“Checking the results of a decision against its expectations shows executives what their strengths are, where they need to improve, and where they lack knowledge or information.” – Peter Drucker
OK, let me preface anything I am about to say with… I live and breathe procurement. In the last 14+ years, working with procurement to drive efficiencies and real value to the organization, has been the most enjoyable years of my career. I respect procurement’s role in the organization, and I am excited about the transformations procurement is undergoing to further positively influence their organizations.
With that said, I have witnessed a disturbing trend, as a result of the decisions many have made. No, this is not about being beholden to traditional ERP systems, or chasing the nondescript notion of “risk mitigation” without having an internal definition of what may constitute risk. This is about the effect of procurement practices, put into action, on those providers that provide products directly to procurement organizations.
There is no question about it. Procurement professionals are the best, most structured, and most trained, buyers one can find. At one point, on the opposite side of the table, the sales professionals were also the best, most structured, and most trained, sellers one could find. I’m not talking about the “slick” salespeople who focus wholly on a commission check. I’m talking about honest sales professionals, with identical foundational objectives as procurement professionals.
|Understand business requirements||Understand business requirements|
|Buy products and services||Sell products and services|
Earlier, I used an adverbial clause, “at one point”, referring to equally talented sales professionals. So… what changed?
About 5 years ago, I started seeing a trend: Many of the best sales professionals in our sector were changing industries. It started slowly, and it picked up momentum. Seeing this, but not fully understanding the magnitude of this trend, or the ultimate effect on our industry, I started to hire young, talented individuals that we could mold into effective representatives.
Many of those leaving were trusted colleagues. Many we have competed against, but would have welcomed onto our team. Time and time again, their reasoning was that they grew tired of selling to procurement, first and foremost, and that they could easily make more money elsewhere.
Like I stated earlier, procurement professionals are the best at what they do. The result is that all will leave no stone unturned, many will keep sales people at a distance, and most will squeeze as much profit out of a transaction as possible. This resembles an adversarial relationship – and it wears down on sales professionals.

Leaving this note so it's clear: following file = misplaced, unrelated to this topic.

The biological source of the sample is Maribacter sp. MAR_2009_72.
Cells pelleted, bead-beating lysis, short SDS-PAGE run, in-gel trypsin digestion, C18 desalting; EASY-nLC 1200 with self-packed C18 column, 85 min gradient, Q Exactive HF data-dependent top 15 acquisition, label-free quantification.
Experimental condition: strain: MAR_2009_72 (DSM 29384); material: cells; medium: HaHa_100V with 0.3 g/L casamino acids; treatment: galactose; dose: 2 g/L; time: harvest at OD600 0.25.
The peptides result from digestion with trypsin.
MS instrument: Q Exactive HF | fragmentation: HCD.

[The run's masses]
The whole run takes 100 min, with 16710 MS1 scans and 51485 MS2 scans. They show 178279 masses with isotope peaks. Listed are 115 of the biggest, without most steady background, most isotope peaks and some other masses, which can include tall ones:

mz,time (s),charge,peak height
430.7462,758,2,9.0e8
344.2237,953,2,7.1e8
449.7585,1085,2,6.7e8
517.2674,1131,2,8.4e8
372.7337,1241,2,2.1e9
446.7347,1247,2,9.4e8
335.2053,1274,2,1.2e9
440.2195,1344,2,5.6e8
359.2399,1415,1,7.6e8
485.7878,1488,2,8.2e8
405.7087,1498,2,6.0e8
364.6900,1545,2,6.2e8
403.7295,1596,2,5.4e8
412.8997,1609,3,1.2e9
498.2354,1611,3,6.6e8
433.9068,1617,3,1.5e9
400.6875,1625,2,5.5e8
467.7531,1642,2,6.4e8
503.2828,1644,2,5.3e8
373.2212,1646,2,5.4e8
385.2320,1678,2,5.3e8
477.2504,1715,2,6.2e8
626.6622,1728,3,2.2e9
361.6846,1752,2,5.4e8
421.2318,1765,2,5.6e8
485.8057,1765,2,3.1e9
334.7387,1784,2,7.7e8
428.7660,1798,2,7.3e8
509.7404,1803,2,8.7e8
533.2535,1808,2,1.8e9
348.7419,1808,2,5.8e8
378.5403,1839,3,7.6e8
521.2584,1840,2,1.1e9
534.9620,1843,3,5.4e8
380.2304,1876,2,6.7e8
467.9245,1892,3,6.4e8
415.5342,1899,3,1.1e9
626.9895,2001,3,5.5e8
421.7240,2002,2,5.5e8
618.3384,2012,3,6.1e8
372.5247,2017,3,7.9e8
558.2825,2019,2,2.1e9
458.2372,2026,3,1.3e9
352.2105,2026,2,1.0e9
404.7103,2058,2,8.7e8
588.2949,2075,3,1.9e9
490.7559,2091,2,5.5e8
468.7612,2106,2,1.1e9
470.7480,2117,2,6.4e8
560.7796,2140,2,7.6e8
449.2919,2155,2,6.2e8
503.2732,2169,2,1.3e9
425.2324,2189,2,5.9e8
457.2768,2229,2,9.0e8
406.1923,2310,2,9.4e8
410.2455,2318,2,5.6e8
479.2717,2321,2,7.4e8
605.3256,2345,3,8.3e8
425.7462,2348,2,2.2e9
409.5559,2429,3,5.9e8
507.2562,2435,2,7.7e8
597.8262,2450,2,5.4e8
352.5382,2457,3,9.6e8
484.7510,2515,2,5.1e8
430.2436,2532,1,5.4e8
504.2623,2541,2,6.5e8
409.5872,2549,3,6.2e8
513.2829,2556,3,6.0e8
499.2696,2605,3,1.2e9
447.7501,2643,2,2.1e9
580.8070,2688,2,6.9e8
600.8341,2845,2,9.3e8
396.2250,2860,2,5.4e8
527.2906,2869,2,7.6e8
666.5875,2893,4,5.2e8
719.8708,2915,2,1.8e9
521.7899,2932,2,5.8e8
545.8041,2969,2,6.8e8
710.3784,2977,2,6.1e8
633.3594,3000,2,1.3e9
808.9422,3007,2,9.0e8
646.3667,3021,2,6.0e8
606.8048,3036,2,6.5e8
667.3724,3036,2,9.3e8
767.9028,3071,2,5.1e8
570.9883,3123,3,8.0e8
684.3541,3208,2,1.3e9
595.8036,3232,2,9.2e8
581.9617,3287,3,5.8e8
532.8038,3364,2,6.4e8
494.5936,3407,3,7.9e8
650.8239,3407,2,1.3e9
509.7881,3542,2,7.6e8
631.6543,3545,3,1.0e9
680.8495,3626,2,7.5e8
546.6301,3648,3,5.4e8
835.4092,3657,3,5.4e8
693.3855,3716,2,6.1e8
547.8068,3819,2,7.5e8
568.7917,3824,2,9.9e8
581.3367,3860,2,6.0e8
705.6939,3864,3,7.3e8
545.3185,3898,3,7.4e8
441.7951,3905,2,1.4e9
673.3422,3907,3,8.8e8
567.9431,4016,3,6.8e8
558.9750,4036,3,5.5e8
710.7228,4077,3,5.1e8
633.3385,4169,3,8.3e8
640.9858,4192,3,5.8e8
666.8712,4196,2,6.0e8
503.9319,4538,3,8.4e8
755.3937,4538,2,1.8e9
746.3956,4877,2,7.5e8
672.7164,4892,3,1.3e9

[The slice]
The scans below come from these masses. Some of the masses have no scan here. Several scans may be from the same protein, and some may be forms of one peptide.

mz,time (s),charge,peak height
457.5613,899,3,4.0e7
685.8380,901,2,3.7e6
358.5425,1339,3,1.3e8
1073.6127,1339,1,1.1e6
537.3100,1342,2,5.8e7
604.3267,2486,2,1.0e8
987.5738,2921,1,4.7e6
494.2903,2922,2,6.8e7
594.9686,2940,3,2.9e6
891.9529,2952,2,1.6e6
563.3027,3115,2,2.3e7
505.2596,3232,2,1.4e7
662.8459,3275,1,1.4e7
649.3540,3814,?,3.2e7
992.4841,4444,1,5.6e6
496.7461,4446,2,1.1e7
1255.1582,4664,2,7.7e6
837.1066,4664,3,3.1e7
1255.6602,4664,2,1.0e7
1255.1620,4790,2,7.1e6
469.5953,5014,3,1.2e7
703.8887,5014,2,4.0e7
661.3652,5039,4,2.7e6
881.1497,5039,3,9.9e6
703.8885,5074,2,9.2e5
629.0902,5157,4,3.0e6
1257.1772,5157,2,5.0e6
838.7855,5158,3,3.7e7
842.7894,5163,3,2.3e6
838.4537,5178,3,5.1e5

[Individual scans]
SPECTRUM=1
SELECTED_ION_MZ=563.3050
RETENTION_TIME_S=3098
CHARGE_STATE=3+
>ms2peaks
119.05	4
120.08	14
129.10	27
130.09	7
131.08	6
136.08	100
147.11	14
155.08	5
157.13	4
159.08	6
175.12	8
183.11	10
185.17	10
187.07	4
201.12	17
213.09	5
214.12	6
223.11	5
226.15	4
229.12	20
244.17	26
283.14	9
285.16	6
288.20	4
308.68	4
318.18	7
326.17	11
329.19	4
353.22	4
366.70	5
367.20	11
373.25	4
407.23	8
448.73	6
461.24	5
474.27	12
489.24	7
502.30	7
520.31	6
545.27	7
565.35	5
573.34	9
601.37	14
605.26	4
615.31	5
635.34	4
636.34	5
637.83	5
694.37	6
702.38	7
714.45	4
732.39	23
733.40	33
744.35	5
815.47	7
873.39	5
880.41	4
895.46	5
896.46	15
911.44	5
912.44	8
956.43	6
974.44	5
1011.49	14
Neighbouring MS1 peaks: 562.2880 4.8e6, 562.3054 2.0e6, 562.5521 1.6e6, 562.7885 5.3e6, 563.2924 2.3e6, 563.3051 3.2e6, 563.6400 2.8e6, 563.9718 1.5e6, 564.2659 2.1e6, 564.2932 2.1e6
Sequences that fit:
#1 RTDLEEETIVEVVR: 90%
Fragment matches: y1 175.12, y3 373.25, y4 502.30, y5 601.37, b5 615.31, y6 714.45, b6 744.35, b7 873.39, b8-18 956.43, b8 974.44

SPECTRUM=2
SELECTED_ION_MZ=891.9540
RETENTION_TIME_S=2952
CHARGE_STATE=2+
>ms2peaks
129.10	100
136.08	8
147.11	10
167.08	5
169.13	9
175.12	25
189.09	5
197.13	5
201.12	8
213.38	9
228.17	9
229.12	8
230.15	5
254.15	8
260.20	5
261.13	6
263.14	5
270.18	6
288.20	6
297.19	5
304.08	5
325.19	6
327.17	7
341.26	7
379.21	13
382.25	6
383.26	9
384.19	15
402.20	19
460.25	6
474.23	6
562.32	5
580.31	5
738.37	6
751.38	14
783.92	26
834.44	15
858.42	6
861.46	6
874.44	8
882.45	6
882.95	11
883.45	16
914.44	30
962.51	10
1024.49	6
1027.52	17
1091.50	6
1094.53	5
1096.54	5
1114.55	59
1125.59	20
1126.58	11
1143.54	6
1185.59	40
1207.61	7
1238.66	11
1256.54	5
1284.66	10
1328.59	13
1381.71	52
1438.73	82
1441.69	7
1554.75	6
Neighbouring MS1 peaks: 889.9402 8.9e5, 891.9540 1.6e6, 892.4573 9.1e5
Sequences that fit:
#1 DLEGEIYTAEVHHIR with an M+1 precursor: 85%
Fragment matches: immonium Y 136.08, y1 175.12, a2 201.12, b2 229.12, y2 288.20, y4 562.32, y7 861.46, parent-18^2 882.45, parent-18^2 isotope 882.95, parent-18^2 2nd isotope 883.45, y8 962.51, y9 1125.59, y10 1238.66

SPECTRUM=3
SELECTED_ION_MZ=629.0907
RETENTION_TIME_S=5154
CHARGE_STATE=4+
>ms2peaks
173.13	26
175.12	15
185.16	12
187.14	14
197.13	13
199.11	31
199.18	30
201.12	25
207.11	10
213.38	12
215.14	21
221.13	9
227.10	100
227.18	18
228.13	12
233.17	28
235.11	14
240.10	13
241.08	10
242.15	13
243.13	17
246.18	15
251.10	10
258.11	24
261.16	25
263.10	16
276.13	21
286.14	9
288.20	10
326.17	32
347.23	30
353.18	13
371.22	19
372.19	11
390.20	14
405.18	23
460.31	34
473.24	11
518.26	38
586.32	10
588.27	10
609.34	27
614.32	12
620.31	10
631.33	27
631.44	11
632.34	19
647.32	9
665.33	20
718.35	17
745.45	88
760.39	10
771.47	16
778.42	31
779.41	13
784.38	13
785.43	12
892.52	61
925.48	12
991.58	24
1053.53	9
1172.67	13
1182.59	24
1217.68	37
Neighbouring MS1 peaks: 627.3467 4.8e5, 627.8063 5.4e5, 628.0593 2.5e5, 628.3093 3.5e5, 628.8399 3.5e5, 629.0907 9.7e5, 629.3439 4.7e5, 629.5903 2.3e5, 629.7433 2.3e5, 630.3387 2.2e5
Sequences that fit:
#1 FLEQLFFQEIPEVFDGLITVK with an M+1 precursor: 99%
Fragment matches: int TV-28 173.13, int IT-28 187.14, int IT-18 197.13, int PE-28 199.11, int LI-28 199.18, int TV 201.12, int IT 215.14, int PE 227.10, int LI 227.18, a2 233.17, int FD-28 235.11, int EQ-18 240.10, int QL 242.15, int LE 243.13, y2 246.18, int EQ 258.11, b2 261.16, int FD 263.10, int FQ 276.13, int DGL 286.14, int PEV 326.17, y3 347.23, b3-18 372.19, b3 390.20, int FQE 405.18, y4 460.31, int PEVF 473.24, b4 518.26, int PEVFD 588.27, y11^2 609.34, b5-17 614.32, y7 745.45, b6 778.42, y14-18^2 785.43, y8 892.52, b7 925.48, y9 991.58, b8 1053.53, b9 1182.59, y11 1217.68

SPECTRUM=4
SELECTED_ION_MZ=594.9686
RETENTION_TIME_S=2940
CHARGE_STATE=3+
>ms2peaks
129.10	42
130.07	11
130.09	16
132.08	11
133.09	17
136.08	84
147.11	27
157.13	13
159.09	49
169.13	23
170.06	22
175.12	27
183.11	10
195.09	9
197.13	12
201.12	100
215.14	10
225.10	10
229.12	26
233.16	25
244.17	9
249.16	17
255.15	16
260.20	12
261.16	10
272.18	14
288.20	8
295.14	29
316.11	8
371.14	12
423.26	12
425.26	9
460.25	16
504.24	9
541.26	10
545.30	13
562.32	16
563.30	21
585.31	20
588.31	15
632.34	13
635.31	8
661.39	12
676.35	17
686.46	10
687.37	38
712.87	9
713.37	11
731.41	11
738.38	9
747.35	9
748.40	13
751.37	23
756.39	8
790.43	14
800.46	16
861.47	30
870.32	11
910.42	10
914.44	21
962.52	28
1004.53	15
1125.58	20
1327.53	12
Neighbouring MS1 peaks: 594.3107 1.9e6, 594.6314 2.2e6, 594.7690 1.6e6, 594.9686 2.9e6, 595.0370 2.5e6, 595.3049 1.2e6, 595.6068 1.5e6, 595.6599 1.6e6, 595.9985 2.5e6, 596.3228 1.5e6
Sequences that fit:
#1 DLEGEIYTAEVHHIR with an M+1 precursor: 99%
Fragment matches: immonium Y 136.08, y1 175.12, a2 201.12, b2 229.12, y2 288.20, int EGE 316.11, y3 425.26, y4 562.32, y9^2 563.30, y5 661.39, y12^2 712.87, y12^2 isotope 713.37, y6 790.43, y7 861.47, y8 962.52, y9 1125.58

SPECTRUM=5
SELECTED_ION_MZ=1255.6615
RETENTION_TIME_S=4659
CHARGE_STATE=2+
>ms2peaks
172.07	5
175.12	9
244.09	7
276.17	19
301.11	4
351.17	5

Further, one doesn’t have to look far to see the glaring difference of similar products sold to different “users”. Take for instance, buying data from D&B or Equifax/Austin-Tetra. In repurposing the same data to sales/marketing organizations, the sales cycles are generally faster, the SLAs are looser, and the deal sizes are larger than for procurement/supply chain organizations. Another? What about comparing the investments organizations have made in Customer Relationship Management (CRM) solutions (e.g., Salesforce.com, Oracle/Siebel, Microsoft, etc.) against investments in Supplier Relationship Management (SRM), which is often far more complex and business critical.
The consequence on providers… The good reps leave to go where they can make more money for their families, earn on a more consistent basis, and feel as if they partnered with their customer throughout the process.
I can’t blame them – yet, I also can’t criticize the discipline procurement embraces, which leads to these results.
It would be careless, however, not to mention the other impact. Innovative solutions are introduced to the market by those that understand the customer’s need, and can properly communicate the impact they may have on their customer’s organization. Removing those professionals who can effectively do this places the ownest on the buying organization – often leading to lack of innovation in the market and/or treating all solutions like a commodity. But, hey, if the sales professional don’t understand your business, and they don’t understand how their offering can be utilized fundamentally different than other solutions… their offering is, effectively, a commodity then. Right?
Organizations differ in organizational model, processes, etc., and commoditizing procurement solutions is akin to accepting the least common denominator. Thus, mediocrity prevails.
I want great sales professionals to want to return to our industry. Without that, all providers in our space suffer as a result (e.g., employee turnover and inconsistency, additional training/oversight, inconsistent revenue, etc.) – and all buying organizations suffer as an unintended result. This is macroeconomic reality of the talent shortage gap.
To underscore my previous sediment, I love this sector and I want procurement to stay true to their foundational objectives (above) – but I also look forward to a day soon where we, and our competitors, have a surplus of qualified candidates that we feel comfortable representing both of our party’s needs – and fostering a valuable, collaborative and sustainable partnership.